Prior to the pandemic, hundreds of travelers would attempt to pass through security checkpoints each day without identification.
The Transportation Security Administration is on the hunt for an alternative means to verify passengers’ identities at security checkpoints in real time—without relying on biometrics or commonly accepted physical identification—to be used when travelers can’t present appropriate forms of ID.
A possibly fee-based, digital services application that enables users to submit personal biographic information on the front end, which can then be authenticated through one or more databases on the back end, is the technological tool the agency is setting sights on, according to a request for information published this week.
“Prior to the COVID-19 National Emergency, TSA encountered over 2.5 million passengers a day and, on average, 600 instances of passengers without acceptable ID,” officials wrote in the RFI, noting that usually those people would then prove who they are over the phone, via the agency’s National Transportation Vetting Center.
Thousands of transactions across TSA’s entire airport enterprise would need to be processed per hour by the potential solution, which the agency wants to be configurable with an application or website that travelers can tap directly into on their cellphones. Through it, passengers could manually enter “biographic data elements” including their name, date of birth, address and cellphone number. In under five minutes, the system would interface with a “back end database of known entities” that incorporates a variety of “unique sources for each element of identity information,” and subsequently displays a “pass” or “fail” status as to whether the individual should move forward. It would need to “provide an authentication/verification service to provide trust that the physical person owns the digitally verified biographic data,” according to TSA.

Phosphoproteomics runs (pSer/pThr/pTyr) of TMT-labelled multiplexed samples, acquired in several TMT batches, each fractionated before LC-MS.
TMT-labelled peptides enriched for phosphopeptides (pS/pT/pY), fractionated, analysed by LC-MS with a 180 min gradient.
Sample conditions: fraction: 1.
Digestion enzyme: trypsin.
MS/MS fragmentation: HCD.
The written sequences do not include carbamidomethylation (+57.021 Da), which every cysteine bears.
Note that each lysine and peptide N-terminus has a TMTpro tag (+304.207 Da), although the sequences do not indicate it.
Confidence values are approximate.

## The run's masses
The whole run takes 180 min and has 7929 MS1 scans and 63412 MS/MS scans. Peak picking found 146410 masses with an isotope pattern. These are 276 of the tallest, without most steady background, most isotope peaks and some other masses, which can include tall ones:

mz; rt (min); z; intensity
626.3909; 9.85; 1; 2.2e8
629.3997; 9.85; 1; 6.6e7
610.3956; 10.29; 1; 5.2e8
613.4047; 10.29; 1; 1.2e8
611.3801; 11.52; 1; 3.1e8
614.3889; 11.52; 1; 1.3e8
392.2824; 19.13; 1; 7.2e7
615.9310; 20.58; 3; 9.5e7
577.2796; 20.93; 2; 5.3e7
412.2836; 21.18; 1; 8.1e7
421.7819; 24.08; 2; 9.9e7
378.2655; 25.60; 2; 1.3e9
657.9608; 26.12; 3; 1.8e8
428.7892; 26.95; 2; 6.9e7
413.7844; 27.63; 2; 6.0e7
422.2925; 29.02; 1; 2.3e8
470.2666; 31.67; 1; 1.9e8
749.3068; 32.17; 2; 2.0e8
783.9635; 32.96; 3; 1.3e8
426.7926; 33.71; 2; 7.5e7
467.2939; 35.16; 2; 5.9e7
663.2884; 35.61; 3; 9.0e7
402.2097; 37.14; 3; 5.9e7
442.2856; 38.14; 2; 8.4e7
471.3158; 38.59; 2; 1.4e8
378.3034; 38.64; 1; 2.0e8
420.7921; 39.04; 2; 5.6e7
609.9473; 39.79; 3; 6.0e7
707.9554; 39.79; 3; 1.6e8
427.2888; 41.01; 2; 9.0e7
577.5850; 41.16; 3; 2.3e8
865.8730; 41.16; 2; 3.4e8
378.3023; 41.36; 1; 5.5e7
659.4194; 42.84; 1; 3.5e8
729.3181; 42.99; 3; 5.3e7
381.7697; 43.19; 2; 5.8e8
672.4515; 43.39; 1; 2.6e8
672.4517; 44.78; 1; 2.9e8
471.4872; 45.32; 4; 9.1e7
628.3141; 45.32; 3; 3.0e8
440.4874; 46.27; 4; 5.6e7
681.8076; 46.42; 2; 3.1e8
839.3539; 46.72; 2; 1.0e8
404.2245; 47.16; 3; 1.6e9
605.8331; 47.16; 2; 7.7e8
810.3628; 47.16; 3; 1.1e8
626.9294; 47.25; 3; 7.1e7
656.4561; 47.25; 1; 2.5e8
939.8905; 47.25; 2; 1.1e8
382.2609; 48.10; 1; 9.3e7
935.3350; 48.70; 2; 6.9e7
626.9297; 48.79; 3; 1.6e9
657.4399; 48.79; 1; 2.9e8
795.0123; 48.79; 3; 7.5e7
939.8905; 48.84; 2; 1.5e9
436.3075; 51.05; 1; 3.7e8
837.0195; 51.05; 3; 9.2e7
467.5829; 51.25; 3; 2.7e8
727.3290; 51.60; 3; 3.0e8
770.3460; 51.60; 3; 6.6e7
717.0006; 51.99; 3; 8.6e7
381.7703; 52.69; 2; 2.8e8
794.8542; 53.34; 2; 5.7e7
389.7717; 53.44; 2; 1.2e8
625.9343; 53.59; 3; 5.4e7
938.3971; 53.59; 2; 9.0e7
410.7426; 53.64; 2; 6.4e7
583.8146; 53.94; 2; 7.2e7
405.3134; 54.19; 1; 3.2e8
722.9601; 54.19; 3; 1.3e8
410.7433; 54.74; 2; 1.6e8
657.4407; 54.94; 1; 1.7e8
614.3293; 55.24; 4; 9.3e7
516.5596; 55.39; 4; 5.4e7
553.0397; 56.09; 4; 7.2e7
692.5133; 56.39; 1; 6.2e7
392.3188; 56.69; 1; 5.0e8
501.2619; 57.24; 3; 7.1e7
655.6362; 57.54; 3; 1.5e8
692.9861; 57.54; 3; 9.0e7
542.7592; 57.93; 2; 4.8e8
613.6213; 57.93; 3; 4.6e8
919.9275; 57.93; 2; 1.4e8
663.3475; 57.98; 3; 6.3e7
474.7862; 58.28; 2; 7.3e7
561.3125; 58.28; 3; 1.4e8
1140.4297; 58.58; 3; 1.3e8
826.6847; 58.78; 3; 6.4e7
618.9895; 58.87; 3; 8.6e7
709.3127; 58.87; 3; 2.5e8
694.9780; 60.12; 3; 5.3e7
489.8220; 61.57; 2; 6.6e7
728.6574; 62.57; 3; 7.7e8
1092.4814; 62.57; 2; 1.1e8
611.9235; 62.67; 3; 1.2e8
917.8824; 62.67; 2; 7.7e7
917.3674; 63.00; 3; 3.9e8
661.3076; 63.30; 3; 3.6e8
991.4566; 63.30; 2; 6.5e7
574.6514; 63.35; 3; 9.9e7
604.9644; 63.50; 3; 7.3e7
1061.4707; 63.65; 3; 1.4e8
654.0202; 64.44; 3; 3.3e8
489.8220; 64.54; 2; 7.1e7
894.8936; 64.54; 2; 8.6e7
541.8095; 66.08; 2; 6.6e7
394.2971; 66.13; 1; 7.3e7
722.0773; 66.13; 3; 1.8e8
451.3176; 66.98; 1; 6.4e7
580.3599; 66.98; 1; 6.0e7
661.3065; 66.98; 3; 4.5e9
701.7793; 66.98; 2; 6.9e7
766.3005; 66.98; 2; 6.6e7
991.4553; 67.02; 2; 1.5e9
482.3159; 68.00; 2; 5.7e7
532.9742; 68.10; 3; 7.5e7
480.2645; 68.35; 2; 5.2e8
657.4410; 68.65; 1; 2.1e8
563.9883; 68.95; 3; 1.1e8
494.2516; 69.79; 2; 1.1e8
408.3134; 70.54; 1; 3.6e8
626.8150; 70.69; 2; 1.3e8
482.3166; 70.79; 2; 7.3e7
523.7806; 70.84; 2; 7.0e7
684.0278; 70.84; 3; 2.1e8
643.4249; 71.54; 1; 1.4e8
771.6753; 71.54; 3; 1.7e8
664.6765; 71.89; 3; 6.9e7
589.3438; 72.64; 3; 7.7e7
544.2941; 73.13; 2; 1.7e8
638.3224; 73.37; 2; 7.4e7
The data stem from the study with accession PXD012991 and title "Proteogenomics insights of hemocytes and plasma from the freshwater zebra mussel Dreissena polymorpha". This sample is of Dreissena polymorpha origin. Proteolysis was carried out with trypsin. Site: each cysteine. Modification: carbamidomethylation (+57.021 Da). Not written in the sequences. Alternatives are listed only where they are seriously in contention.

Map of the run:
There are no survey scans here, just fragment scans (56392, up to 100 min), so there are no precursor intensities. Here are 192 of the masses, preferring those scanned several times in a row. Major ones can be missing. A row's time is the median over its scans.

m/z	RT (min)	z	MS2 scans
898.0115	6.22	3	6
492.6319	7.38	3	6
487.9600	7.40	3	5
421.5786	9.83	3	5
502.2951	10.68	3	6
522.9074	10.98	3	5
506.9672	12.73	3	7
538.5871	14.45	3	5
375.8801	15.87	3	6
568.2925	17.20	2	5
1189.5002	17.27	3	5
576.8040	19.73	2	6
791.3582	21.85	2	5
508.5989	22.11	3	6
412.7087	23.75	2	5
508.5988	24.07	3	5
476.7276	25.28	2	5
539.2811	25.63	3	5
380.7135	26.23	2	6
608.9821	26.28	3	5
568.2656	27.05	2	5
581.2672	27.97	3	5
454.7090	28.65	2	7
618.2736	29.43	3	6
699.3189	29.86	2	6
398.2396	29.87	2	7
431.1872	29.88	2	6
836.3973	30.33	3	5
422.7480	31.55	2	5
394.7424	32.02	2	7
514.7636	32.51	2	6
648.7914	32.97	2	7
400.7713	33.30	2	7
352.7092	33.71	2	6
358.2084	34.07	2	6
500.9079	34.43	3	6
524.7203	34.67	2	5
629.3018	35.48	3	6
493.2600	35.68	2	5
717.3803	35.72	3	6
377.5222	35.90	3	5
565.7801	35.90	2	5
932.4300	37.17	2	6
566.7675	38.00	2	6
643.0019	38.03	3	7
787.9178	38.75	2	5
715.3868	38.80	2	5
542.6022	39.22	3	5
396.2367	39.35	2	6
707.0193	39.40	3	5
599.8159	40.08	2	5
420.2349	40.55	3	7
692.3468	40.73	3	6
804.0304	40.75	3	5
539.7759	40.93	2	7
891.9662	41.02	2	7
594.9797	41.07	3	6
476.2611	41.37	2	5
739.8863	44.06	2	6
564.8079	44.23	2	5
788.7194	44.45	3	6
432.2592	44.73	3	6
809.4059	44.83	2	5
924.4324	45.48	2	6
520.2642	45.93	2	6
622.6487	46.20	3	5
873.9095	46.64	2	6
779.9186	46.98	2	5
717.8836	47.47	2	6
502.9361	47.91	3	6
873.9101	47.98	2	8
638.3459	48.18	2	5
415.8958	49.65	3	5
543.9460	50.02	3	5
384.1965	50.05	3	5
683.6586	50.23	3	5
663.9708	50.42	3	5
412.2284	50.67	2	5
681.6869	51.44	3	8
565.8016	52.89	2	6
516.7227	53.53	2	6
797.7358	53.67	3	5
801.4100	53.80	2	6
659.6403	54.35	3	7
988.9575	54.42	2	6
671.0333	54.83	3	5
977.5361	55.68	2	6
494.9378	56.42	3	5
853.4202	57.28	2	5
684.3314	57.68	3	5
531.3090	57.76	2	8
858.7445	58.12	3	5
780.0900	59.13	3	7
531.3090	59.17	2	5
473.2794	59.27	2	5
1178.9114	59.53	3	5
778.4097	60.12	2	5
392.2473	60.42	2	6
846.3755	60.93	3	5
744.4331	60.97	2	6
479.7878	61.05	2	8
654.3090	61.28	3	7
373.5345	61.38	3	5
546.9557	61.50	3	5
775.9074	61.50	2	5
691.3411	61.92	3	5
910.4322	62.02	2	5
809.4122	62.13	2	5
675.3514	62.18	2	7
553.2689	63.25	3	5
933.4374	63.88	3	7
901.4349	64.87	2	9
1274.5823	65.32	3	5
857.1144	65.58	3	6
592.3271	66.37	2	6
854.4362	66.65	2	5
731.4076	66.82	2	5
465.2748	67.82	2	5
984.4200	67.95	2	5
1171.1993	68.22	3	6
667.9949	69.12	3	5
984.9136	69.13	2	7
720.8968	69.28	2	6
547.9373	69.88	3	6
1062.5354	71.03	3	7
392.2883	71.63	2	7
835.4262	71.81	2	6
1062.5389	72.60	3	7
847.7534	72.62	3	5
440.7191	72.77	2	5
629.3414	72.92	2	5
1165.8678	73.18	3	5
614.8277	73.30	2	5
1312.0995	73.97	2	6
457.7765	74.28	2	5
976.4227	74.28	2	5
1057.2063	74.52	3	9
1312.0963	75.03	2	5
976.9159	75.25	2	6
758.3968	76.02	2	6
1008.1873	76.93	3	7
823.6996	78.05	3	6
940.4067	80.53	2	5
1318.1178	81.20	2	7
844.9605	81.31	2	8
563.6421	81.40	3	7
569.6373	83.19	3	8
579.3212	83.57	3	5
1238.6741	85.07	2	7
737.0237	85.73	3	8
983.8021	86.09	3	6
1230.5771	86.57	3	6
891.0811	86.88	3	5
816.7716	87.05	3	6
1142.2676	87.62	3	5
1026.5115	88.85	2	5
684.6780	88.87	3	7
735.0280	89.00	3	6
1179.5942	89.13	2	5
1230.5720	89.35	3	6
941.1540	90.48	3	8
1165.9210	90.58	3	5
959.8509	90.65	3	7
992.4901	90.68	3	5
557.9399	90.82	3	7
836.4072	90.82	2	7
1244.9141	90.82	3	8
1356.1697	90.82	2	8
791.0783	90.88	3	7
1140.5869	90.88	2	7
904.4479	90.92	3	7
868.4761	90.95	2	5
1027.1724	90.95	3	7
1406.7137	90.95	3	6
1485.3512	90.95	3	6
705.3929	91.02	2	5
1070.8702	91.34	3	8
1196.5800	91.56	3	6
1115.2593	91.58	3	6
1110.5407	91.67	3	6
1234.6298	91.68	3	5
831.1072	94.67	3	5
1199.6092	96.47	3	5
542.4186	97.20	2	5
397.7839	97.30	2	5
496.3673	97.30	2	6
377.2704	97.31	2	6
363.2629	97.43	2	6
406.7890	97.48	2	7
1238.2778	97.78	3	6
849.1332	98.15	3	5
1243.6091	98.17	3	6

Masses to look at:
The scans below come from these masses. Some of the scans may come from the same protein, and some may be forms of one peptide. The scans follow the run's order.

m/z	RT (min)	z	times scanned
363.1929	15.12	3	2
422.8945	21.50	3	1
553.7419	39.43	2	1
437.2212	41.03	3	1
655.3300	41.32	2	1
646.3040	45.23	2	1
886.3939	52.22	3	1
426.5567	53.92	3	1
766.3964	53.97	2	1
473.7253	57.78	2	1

The asset would also need to be equipped with capabilities to determine if the cellphone number used has been spoofed, and use data modeling and algorithms to spot any inconsistencies with the traveler’s data history that may indicate potential for fraud. However, TSA appears not to aim to use the process as a new recurring standard for individual travelers, noting that the “system shall be able to use a unique [non-personally identifiable information] identifier to track and/or help create a configurable rule to potentially limit how many times a passenger can attempt to use this solution.” And though the to-be-developed application might collect fees for service, the money would be paid not to TSA, but directly to the vendor to offset operation costs.
The agency lists a range of technical, identity assurance and privacy requirements on top of those mentioned above—and clarifies it’s open to vendors that can solely provide the identity services requirements, the digital service application, or both. Those in a position to offer only one would need to clarify capabilities to integrate with another vendor in their submission responses to the RFI. On top of that, the agency also asks industry insiders to address nine questions about their expertise to provide needed capabilities, previous work with TSA and more.
Interested vendors are invited to respond to the RFI by Aug. 28.